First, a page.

By KRIS GONZALEZ, Fort Jackson LeaderAugust 18, 2010
FORT JACKSON, S.C. -- As Sgt. 1st Class Erika Rhine-Russell kisses her daughter goodbye and places her in Lisa Zaprzalka's arms, she is comforted knowing her baby girl is in good hands.
While Rhine-Russell heads to work at the 120th Adjutant General Battalion (Reception), her daughter will stay with Zaprzalka, a program assistant in an infant room at Fort Jackson's Scales Avenue Child Development Center, for an eight-hour day.
That's been their routine every Monday through Friday since her daughter was six weeks old.
Going back to work after maternity leave was a heart-wrenching task for Rhine-Russell, but the convenience, quality and low costs of on-post child care, makes the situation easier for the single mom to bear.
"It's more convenient for me to bring her here because it's close to my work and if I ever need to come get her, it would be easier (than off post)," Rhine-Russell said. "I also like that they have cameras in the rooms and they are a little less expensive than off-post day cares."
During the next few weeks, Rhine-Russell, will find out if she will get even more of a break as the Army modifies its child care fees.
As mandated by changes in the Department of Defense's updated Child Care Fee Policy, the Army will begin adjusting fees Oct. 1 for patrons of on-post child care.
Some Total Family Income categories will expand, allowing more families to qualify at lower levels, while three new categories will be added at the top, raising the income cap from $70,001 to $125,001. So instead of six TFI categories, there will now be nine.
Rose Edmond, division chief of Fort Jackson's Child, Youth & School Services, said the fee changes are the first since 2004 and come as a result of a DoD study that found fees were not keeping up with the costs of child care or for increases in inflation and family incomes.
"Basically, at the installation level, what will happen for people who are in full-day and part-time programs is that throughout the next two weeks we will be assessing everybody's income," Edmond said. "By the first of September, every family in these programs will receive a letter explaining the change in fees."
Edmond said the Army's goal is to have one standard fee in each category across the military by 2012-13, allowing for consistency from installation to installation.
"Prior to this new change, Army installations were given a range, and the garrison commander selected the fee amounts," Edmond said. "But now we are moving to one standard."
The fee changes will also include the following modifications:
- The multiple child reduction will increase from 10 to 15 percent, which means that for a parent with two children in the programs, the second child's fees are 15 percent less.
- The multiple child reduction fee for hourly care will go away.
- Late payment fees have not changed, but the number of days that you have to pay without incurring a late fee will increase from three to five business days.
- Head youth sports coaches will be able to enroll their children at no cost in any team sports occurring in the same season.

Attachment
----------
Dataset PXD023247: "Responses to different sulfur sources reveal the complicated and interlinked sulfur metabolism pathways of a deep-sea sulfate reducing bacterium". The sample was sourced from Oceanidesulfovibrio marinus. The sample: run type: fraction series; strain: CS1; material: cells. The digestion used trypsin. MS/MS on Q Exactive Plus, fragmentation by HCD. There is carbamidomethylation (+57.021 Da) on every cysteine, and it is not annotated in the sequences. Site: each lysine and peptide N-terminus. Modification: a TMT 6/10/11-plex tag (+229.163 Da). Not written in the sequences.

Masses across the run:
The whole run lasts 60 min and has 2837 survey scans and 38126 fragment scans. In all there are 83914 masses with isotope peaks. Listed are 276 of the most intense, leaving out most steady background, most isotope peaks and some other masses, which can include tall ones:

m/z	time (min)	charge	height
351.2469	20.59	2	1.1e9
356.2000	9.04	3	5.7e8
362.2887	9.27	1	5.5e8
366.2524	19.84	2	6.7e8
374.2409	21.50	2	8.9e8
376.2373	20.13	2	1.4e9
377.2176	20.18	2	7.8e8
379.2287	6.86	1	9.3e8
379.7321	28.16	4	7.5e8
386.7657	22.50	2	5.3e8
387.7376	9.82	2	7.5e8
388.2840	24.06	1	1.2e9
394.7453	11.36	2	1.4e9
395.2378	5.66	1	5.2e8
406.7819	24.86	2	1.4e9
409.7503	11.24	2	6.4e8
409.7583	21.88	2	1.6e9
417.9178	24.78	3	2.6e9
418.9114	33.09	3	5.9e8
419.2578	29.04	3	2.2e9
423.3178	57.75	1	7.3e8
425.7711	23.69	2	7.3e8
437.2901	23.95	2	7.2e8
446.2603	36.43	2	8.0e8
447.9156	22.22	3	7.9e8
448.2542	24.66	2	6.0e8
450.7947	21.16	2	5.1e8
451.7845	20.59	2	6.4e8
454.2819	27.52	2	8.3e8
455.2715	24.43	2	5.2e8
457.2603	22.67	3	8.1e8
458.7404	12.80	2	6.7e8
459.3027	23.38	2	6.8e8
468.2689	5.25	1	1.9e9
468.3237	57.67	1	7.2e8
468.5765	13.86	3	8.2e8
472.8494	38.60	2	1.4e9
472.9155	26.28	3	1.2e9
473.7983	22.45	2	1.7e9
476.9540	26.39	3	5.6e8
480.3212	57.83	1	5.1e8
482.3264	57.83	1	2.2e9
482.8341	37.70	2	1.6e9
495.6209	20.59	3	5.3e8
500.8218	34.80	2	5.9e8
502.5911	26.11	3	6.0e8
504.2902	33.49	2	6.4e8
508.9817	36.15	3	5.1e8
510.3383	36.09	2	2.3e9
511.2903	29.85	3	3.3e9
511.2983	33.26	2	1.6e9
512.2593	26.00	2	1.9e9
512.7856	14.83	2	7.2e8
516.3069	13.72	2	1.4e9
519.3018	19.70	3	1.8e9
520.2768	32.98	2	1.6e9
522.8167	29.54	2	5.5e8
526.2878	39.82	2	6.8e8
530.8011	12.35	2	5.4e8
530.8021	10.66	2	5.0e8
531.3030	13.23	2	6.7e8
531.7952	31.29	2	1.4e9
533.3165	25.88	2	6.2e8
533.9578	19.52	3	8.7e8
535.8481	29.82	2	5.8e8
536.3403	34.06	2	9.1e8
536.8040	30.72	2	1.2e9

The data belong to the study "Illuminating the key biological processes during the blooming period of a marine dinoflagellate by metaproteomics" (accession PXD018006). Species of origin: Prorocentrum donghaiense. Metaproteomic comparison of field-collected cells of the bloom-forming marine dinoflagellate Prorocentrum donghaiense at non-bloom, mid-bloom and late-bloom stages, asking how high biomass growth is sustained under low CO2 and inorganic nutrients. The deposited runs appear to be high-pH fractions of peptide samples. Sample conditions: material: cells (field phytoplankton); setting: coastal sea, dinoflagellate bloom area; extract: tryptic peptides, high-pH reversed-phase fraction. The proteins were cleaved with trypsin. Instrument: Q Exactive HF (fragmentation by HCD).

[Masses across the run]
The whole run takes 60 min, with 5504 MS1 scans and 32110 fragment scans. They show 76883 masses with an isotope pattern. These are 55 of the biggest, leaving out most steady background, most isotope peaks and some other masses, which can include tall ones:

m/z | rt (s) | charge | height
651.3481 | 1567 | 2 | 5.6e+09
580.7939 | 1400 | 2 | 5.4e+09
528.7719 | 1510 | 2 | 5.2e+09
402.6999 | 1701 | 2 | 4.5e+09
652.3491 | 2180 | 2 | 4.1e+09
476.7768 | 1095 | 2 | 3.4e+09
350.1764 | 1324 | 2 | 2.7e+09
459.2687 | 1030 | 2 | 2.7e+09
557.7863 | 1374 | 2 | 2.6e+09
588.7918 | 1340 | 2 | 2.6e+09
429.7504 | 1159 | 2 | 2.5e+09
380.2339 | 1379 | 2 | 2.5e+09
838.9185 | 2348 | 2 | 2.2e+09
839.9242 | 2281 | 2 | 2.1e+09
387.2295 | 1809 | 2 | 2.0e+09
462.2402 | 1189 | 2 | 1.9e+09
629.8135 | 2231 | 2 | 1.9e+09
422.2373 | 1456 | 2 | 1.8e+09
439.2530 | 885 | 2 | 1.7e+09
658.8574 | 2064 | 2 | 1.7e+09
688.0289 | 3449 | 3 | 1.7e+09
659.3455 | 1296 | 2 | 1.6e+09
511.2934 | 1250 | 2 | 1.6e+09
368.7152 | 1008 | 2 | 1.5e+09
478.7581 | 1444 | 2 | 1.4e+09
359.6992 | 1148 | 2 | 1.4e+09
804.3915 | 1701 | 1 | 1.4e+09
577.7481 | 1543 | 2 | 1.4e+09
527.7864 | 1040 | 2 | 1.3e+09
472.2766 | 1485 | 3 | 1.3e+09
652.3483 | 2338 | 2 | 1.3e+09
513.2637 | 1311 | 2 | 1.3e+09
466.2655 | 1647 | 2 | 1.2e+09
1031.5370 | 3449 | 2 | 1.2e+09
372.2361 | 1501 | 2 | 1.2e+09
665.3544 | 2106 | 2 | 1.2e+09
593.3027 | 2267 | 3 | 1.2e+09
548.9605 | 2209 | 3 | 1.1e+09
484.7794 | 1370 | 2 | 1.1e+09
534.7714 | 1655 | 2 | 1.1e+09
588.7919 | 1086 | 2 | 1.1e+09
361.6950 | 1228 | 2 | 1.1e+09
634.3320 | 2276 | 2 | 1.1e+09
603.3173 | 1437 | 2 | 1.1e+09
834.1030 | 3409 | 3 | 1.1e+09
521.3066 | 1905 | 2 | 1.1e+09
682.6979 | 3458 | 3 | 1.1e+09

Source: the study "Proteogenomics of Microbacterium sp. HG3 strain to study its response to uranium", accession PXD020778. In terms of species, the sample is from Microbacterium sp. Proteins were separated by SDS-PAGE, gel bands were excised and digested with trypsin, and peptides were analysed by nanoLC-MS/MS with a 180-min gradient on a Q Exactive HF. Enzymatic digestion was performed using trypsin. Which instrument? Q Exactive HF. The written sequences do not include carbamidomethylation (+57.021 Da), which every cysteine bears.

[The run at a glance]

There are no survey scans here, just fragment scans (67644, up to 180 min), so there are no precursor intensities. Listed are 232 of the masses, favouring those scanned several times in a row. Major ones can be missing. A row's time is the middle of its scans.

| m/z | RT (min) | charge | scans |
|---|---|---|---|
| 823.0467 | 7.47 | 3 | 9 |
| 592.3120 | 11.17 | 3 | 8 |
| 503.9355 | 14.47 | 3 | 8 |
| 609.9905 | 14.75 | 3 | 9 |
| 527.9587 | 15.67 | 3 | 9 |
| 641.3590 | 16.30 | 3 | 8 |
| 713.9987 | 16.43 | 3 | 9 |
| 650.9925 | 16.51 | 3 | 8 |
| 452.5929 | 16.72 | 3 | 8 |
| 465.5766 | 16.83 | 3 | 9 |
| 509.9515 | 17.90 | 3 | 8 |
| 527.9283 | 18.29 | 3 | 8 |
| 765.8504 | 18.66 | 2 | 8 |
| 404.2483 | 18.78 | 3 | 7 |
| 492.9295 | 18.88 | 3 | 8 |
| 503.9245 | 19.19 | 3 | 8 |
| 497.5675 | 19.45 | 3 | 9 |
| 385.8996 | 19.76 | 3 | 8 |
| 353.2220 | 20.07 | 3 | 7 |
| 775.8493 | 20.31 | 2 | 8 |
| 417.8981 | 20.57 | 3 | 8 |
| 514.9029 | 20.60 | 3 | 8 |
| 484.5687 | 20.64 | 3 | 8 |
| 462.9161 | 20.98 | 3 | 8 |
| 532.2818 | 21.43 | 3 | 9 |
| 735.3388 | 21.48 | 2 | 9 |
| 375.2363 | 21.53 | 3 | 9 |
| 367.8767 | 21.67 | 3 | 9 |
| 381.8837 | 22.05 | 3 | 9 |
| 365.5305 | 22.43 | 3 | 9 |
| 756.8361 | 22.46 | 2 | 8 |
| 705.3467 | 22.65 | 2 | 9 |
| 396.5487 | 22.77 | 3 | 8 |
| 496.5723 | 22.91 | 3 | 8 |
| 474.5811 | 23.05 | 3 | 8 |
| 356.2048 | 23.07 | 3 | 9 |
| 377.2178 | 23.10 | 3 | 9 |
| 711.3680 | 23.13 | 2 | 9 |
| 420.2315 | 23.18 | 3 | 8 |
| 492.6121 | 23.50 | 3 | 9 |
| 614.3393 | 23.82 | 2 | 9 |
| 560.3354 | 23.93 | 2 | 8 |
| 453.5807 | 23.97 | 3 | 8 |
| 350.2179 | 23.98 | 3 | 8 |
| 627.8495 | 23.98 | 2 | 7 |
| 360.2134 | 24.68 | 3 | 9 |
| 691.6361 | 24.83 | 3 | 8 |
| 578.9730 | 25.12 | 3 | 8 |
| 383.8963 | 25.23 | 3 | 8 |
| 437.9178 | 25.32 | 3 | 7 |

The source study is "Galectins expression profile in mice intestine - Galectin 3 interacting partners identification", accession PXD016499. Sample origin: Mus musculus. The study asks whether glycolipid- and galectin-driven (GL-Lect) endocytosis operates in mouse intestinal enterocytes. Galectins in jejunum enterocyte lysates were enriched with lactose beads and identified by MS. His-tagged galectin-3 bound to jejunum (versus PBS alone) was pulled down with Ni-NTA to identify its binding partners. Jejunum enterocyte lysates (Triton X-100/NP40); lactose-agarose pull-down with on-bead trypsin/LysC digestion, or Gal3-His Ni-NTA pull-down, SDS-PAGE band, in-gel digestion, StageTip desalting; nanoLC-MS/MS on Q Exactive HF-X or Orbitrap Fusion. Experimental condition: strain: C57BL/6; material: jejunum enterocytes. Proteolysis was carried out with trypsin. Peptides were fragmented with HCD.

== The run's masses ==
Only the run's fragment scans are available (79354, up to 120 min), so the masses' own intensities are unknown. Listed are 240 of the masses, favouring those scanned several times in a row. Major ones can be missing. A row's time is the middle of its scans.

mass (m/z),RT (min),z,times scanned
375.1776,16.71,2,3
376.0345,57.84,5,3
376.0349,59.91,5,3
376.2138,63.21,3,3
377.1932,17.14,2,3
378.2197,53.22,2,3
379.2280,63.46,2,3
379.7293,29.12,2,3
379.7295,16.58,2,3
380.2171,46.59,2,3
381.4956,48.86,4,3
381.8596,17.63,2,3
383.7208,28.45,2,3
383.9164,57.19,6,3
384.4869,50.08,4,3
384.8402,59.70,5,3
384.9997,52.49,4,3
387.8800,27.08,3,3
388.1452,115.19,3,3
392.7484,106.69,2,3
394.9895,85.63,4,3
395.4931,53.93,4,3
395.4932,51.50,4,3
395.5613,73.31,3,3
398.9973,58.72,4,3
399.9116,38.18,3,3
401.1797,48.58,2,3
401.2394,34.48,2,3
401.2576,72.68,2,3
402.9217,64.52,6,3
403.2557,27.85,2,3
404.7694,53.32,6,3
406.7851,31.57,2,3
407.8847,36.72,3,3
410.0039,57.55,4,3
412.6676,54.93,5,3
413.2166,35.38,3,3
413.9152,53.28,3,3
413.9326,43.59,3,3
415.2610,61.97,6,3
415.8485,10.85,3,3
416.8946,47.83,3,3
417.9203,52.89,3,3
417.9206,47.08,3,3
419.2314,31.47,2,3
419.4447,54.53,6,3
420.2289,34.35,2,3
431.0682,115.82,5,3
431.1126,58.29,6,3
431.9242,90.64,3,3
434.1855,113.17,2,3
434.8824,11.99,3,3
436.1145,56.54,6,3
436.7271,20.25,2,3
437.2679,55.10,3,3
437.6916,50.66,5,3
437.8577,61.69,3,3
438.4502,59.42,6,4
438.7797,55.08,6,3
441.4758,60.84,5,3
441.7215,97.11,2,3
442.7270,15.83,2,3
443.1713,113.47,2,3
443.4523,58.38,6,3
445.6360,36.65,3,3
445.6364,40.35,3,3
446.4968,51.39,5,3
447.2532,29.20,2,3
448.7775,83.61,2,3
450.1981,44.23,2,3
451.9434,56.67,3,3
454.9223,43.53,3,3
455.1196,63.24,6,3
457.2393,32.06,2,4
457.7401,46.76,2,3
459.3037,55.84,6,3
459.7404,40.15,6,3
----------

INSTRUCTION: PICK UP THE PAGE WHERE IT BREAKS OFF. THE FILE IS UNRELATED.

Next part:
- Assistant youth sports coaches will be able to enroll their first child free and additional children at a 15 percent reduction.
What will remain the same is free registration for all child-care programs, and all Army Family Covenant fee reductions, including respite care for deployed families, a 20 percent discount for deployed families, and the $2 hourly care fee, after respite care is used.
Families who will be negatively impacted by the changes can apply to use the hardship provision by visiting the Army Community Service's financial planning section where their fees will be assessed and ACS will send a recommendation back to CYSS, Edmond said.
"(On-post child care) is still a good deal for your money," Edmond said. "Every family is still subsidized. Even at category nine (customers) do not pay the full costs for taking care of a child.
"Often times, our fees are taken out monthly, and people divide (the fees) by four (weeks), forgetting that there are 52 weeks in a year," Edmond said. "They think they might get a break when they go off post, but most times they are not, particularly because they don't get leave credit off post either."
Fort Jackson child care centers offer care ranging from 4 a.m. until 9 p.m., Edmond said. And full-time fees are the same per category, so that parents who have a child in full-time care are not paying any more for a child who stays from 4:30 to 8 p.m. than parents who have a child stay in care from 6 a.m. to 6 p.m.
Child care room ratios are one care provider to every four children, Edmond said. Most child care centers off post have ratios of 1:6.
All of Fort Jackson's child care centers are also accredited by the National Association for the Education of Young Children, Edmond said, which means the care providers adhere to quality measures dedicated to improving the well-being, and educational and developmental services of children.
In the next few weeks, Edmond will be creating a fee chart comparing on-post fees with those charged at child care facilities in the local community. The chart will include comparison of both accredited and non-accredited centers.
Col. James Love, garrison commander, said he believes Fort Jackson families will continue to have access to some of the best child and youth programs found anywhere in the world.
"These programs are an integral component of our community programs," Love said. "This will continue to be a great value for our Soldiers and their families."